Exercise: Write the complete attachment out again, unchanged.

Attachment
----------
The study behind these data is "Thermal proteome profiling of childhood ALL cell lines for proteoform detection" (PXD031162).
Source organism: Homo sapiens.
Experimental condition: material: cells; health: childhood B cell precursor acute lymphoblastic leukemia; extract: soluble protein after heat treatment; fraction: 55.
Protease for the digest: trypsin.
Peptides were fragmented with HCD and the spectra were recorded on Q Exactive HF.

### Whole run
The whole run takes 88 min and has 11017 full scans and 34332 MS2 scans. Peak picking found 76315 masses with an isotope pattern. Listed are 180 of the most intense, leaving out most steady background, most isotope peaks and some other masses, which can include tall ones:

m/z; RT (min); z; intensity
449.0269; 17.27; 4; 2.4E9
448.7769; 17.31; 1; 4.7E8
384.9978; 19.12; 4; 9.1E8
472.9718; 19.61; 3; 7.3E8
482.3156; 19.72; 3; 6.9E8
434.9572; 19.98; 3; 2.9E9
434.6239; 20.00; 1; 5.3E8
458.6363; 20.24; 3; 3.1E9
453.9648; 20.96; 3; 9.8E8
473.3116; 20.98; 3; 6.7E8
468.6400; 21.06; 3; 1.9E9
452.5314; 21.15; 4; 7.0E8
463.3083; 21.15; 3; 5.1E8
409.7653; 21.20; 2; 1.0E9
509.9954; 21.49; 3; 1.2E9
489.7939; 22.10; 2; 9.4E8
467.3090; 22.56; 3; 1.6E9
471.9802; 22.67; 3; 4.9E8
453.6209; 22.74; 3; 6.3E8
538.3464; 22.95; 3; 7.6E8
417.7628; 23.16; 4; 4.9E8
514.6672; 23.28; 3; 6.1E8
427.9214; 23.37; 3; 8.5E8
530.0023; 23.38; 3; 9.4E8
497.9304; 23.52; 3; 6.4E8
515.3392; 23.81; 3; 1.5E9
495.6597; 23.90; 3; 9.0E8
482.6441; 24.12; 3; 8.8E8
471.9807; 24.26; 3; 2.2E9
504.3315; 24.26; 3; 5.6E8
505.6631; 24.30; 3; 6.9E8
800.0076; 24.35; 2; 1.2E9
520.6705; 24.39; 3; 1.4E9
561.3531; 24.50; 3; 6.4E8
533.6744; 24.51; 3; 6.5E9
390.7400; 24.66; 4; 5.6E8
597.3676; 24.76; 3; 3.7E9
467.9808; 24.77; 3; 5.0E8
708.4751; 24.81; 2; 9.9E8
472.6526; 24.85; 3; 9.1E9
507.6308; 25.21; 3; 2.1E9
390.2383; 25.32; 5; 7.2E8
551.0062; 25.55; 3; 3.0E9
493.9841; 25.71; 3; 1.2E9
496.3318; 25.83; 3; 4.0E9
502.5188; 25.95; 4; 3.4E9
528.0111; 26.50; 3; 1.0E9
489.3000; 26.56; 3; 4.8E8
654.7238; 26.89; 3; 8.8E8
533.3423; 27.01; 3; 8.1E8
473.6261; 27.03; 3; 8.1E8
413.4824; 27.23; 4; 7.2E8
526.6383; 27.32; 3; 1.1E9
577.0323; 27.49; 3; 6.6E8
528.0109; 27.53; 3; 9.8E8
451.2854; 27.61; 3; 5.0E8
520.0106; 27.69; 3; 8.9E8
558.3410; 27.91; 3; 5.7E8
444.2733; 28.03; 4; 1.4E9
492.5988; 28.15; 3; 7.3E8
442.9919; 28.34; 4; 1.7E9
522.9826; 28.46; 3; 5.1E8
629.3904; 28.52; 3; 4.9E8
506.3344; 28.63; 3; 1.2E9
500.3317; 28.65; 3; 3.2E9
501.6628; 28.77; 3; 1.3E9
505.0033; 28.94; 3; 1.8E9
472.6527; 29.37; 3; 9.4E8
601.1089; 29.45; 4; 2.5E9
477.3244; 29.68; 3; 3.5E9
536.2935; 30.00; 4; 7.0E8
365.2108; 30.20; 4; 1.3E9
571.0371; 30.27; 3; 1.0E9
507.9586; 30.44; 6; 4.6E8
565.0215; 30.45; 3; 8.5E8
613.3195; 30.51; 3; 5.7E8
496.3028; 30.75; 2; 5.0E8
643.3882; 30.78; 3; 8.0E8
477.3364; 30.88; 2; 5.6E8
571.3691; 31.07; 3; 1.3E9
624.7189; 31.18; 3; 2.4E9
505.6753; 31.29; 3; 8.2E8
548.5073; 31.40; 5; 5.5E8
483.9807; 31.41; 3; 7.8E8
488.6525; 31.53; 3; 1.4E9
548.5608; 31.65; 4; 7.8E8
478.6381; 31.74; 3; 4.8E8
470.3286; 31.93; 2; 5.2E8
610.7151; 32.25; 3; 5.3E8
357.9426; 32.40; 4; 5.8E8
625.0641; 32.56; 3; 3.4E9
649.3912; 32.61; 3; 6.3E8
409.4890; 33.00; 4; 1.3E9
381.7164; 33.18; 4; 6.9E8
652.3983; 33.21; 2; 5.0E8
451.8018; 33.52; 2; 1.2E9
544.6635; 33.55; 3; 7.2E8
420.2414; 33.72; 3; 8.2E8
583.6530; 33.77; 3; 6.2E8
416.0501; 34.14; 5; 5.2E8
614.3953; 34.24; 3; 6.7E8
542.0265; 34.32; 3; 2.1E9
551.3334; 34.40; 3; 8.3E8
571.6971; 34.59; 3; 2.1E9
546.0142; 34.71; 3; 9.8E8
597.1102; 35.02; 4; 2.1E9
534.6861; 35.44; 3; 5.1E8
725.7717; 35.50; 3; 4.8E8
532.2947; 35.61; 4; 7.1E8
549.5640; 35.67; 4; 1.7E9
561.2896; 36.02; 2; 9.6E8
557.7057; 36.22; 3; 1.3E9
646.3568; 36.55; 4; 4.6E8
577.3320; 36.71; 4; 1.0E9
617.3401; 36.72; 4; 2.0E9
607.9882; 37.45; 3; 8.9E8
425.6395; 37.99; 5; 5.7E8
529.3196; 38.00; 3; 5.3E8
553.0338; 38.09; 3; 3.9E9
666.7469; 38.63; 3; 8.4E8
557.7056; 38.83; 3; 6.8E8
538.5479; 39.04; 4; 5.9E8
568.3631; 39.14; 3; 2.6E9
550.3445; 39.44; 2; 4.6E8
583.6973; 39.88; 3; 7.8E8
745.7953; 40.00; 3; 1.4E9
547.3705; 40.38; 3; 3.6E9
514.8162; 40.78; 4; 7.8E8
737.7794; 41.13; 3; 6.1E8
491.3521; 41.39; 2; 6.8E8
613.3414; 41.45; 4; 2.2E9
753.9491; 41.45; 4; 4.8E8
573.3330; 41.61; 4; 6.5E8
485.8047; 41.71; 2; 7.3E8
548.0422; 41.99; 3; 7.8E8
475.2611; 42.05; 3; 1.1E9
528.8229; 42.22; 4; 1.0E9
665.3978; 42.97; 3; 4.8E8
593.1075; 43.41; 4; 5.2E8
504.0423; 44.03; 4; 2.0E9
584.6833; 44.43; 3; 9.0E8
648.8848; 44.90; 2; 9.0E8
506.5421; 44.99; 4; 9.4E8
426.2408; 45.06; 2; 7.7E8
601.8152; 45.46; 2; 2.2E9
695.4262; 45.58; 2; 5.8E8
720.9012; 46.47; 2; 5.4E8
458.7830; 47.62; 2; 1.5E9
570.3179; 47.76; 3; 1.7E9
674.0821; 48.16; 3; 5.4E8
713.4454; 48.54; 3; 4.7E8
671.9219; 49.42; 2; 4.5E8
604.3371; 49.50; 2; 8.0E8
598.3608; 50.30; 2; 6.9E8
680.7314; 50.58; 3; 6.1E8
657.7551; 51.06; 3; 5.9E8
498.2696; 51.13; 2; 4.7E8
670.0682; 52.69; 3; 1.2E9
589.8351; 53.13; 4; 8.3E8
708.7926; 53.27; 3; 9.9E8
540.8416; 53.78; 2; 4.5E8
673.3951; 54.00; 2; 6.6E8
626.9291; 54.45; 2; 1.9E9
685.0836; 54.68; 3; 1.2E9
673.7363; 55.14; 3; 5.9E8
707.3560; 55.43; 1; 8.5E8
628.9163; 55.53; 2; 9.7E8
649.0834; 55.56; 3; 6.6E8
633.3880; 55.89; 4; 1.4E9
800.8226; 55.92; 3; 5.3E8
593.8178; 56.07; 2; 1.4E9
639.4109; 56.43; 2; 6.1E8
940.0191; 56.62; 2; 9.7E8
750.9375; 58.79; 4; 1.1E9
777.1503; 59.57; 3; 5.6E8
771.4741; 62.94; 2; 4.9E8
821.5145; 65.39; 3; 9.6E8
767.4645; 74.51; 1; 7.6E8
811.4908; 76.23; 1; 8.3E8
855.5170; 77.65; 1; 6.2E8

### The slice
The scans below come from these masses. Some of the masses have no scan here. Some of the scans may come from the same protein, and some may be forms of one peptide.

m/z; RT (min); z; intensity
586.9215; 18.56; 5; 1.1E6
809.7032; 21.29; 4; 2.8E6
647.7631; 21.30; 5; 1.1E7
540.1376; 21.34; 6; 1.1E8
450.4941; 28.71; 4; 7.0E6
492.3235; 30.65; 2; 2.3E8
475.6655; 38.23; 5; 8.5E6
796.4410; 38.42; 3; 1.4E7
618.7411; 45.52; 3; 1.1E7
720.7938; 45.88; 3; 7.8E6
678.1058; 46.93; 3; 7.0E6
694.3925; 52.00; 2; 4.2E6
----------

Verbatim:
The study behind these data is "Thermal proteome profiling of childhood ALL cell lines for proteoform detection" (PXD031162).
Source organism: Homo sapiens.
Experimental condition: material: cells; health: childhood B cell precursor acute lymphoblastic leukemia; extract: soluble protein after heat treatment; fraction: 55.
Protease for the digest: trypsin.
Peptides were fragmented with HCD and the spectra were recorded on Q Exactive HF.

### Whole run
The whole run takes 88 min and has 11017 full scans and 34332 MS2 scans. Peak picking found 76315 masses with an isotope pattern. Listed are 180 of the most intense, leaving out most steady background, most isotope peaks and some other masses, which can include tall ones:

m/z; RT (min); z; intensity
449.0269; 17.27; 4; 2.4E9
448.7769; 17.31; 1; 4.7E8
384.9978; 19.12; 4; 9.1E8
472.9718; 19.61; 3; 7.3E8
482.3156; 19.72; 3; 6.9E8
434.9572; 19.98; 3; 2.9E9
434.6239; 20.00; 1; 5.3E8
458.6363; 20.24; 3; 3.1E9
453.9648; 20.96; 3; 9.8E8
473.3116; 20.98; 3; 6.7E8
468.6400; 21.06; 3; 1.9E9
452.5314; 21.15; 4; 7.0E8
463.3083; 21.15; 3; 5.1E8
409.7653; 21.20; 2; 1.0E9
509.9954; 21.49; 3; 1.2E9
489.7939; 22.10; 2; 9.4E8
467.3090; 22.56; 3; 1.6E9
471.9802; 22.67; 3; 4.9E8
453.6209; 22.74; 3; 6.3E8
538.3464; 22.95; 3; 7.6E8
417.7628; 23.16; 4; 4.9E8
514.6672; 23.28; 3; 6.1E8
427.9214; 23.37; 3; 8.5E8
530.0023; 23.38; 3; 9.4E8
497.9304; 23.52; 3; 6.4E8
515.3392; 23.81; 3; 1.5E9
495.6597; 23.90; 3; 9.0E8
482.6441; 24.12; 3; 8.8E8
471.9807; 24.26; 3; 2.2E9
504.3315; 24.26; 3; 5.6E8
505.6631; 24.30; 3; 6.9E8
800.0076; 24.35; 2; 1.2E9
520.6705; 24.39; 3; 1.4E9
561.3531; 24.50; 3; 6.4E8
533.6744; 24.51; 3; 6.5E9
390.7400; 24.66; 4; 5.6E8
597.3676; 24.76; 3; 3.7E9
467.9808; 24.77; 3; 5.0E8
708.4751; 24.81; 2; 9.9E8
472.6526; 24.85; 3; 9.1E9
507.6308; 25.21; 3; 2.1E9
390.2383; 25.32; 5; 7.2E8
551.0062; 25.55; 3; 3.0E9
493.9841; 25.71; 3; 1.2E9
496.3318; 25.83; 3; 4.0E9
502.5188; 25.95; 4; 3.4E9
528.0111; 26.50; 3; 1.0E9
489.3000; 26.56; 3; 4.8E8
654.7238; 26.89; 3; 8.8E8
533.3423; 27.01; 3; 8.1E8
473.6261; 27.03; 3; 8.1E8
413.4824; 27.23; 4; 7.2E8
526.6383; 27.32; 3; 1.1E9
577.0323; 27.49; 3; 6.6E8
528.0109; 27.53; 3; 9.8E8
451.2854; 27.61; 3; 5.0E8
520.0106; 27.69; 3; 8.9E8
558.3410; 27.91; 3; 5.7E8
444.2733; 28.03; 4; 1.4E9
492.5988; 28.15; 3; 7.3E8
442.9919; 28.34; 4; 1.7E9
522.9826; 28.46; 3; 5.1E8
629.3904; 28.52; 3; 4.9E8
506.3344; 28.63; 3; 1.2E9
500.3317; 28.65; 3; 3.2E9
501.6628; 28.77; 3; 1.3E9
505.0033; 28.94; 3; 1.8E9
472.6527; 29.37; 3; 9.4E8
601.1089; 29.45; 4; 2.5E9
477.3244; 29.68; 3; 3.5E9
536.2935; 30.00; 4; 7.0E8
365.2108; 30.20; 4; 1.3E9
571.0371; 30.27; 3; 1.0E9
507.9586; 30.44; 6; 4.6E8
565.0215; 30.45; 3; 8.5E8
613.3195; 30.51; 3; 5.7E8
496.3028; 30.75; 2; 5.0E8
643.3882; 30.78; 3; 8.0E8
477.3364; 30.88; 2; 5.6E8
571.3691; 31.07; 3; 1.3E9
624.7189; 31.18; 3; 2.4E9
505.6753; 31.29; 3; 8.2E8
548.5073; 31.40; 5; 5.5E8
483.9807; 31.41; 3; 7.8E8
488.6525; 31.53; 3; 1.4E9
548.5608; 31.65; 4; 7.8E8
478.6381; 31.74; 3; 4.8E8
470.3286; 31.93; 2; 5.2E8
610.7151; 32.25; 3; 5.3E8
357.9426; 32.40; 4; 5.8E8
625.0641; 32.56; 3; 3.4E9
649.3912; 32.61; 3; 6.3E8
409.4890; 33.00; 4; 1.3E9
381.7164; 33.18; 4; 6.9E8
652.3983; 33.21; 2; 5.0E8
451.8018; 33.52; 2; 1.2E9
544.6635; 33.55; 3; 7.2E8
420.2414; 33.72; 3; 8.2E8
583.6530; 33.77; 3; 6.2E8
416.0501; 34.14; 5; 5.2E8
614.3953; 34.24; 3; 6.7E8
542.0265; 34.32; 3; 2.1E9
551.3334; 34.40; 3; 8.3E8
571.6971; 34.59; 3; 2.1E9
546.0142; 34.71; 3; 9.8E8
597.1102; 35.02; 4; 2.1E9
534.6861; 35.44; 3; 5.1E8
725.7717; 35.50; 3; 4.8E8
532.2947; 35.61; 4; 7.1E8
549.5640; 35.67; 4; 1.7E9
561.2896; 36.02; 2; 9.6E8
557.7057; 36.22; 3; 1.3E9
646.3568; 36.55; 4; 4.6E8
577.3320; 36.71; 4; 1.0E9
617.3401; 36.72; 4; 2.0E9
607.9882; 37.45; 3; 8.9E8
425.6395; 37.99; 5; 5.7E8
529.3196; 38.00; 3; 5.3E8
553.0338; 38.09; 3; 3.9E9
666.7469; 38.63; 3; 8.4E8
557.7056; 38.83; 3; 6.8E8
538.5479; 39.04; 4; 5.9E8
568.3631; 39.14; 3; 2.6E9
550.3445; 39.44; 2; 4.6E8
583.6973; 39.88; 3; 7.8E8
745.7953; 40.00; 3; 1.4E9
547.3705; 40.38; 3; 3.6E9
514.8162; 40.78; 4; 7.8E8
737.7794; 41.13; 3; 6.1E8
491.3521; 41.39; 2; 6.8E8
613.3414; 41.45; 4; 2.2E9
753.9491; 41.45; 4; 4.8E8
573.3330; 41.61; 4; 6.5E8
485.8047; 41.71; 2; 7.3E8
548.0422; 41.99; 3; 7.8E8
475.2611; 42.05; 3; 1.1E9
528.8229; 42.22; 4; 1.0E9
665.3978; 42.97; 3; 4.8E8
593.1075; 43.41; 4; 5.2E8
504.0423; 44.03; 4; 2.0E9
584.6833; 44.43; 3; 9.0E8
648.8848; 44.90; 2; 9.0E8
506.5421; 44.99; 4; 9.4E8
426.2408; 45.06; 2; 7.7E8
601.8152; 45.46; 2; 2.2E9
695.4262; 45.58; 2; 5.8E8
720.9012; 46.47; 2; 5.4E8
458.7830; 47.62; 2; 1.5E9
570.3179; 47.76; 3; 1.7E9
674.0821; 48.16; 3; 5.4E8
713.4454; 48.54; 3; 4.7E8
671.9219; 49.42; 2; 4.5E8
604.3371; 49.50; 2; 8.0E8
598.3608; 50.30; 2; 6.9E8
680.7314; 50.58; 3; 6.1E8
657.7551; 51.06; 3; 5.9E8
498.2696; 51.13; 2; 4.7E8
670.0682; 52.69; 3; 1.2E9
589.8351; 53.13; 4; 8.3E8
708.7926; 53.27; 3; 9.9E8
540.8416; 53.78; 2; 4.5E8
673.3951; 54.00; 2; 6.6E8
626.9291; 54.45; 2; 1.9E9
685.0836; 54.68; 3; 1.2E9
673.7363; 55.14; 3; 5.9E8
707.3560; 55.43; 1; 8.5E8
628.9163; 55.53; 2; 9.7E8
649.0834; 55.56; 3; 6.6E8
633.3880; 55.89; 4; 1.4E9
800.8226; 55.92; 3; 5.3E8
593.8178; 56.07; 2; 1.4E9
639.4109; 56.43; 2; 6.1E8
940.0191; 56.62; 2; 9.7E8
750.9375; 58.79; 4; 1.1E9
777.1503; 59.57; 3; 5.6E8
771.4741; 62.94; 2; 4.9E8
821.5145; 65.39; 3; 9.6E8
767.4645; 74.51; 1; 7.6E8
811.4908; 76.23; 1; 8.3E8
855.5170; 77.65; 1; 6.2E8

### The slice
The scans below come from these masses. Some of the masses have no scan here. Some of the scans may come from the same protein, and some may be forms of one peptide.

m/z; RT (min); z; intensity
586.9215; 18.56; 5; 1.1E6
809.7032; 21.29; 4; 2.8E6
647.7631; 21.30; 5; 1.1E7
540.1376; 21.34; 6; 1.1E8
450.4941; 28.71; 4; 7.0E6
492.3235; 30.65; 2; 2.3E8
475.6655; 38.23; 5; 8.5E6
796.4410; 38.42; 3; 1.4E7
618.7411; 45.52; 3; 1.1E7
720.7938; 45.88; 3; 7.8E6
678.1058; 46.93; 3; 7.0E6
694.3925; 52.00; 2; 4.2E6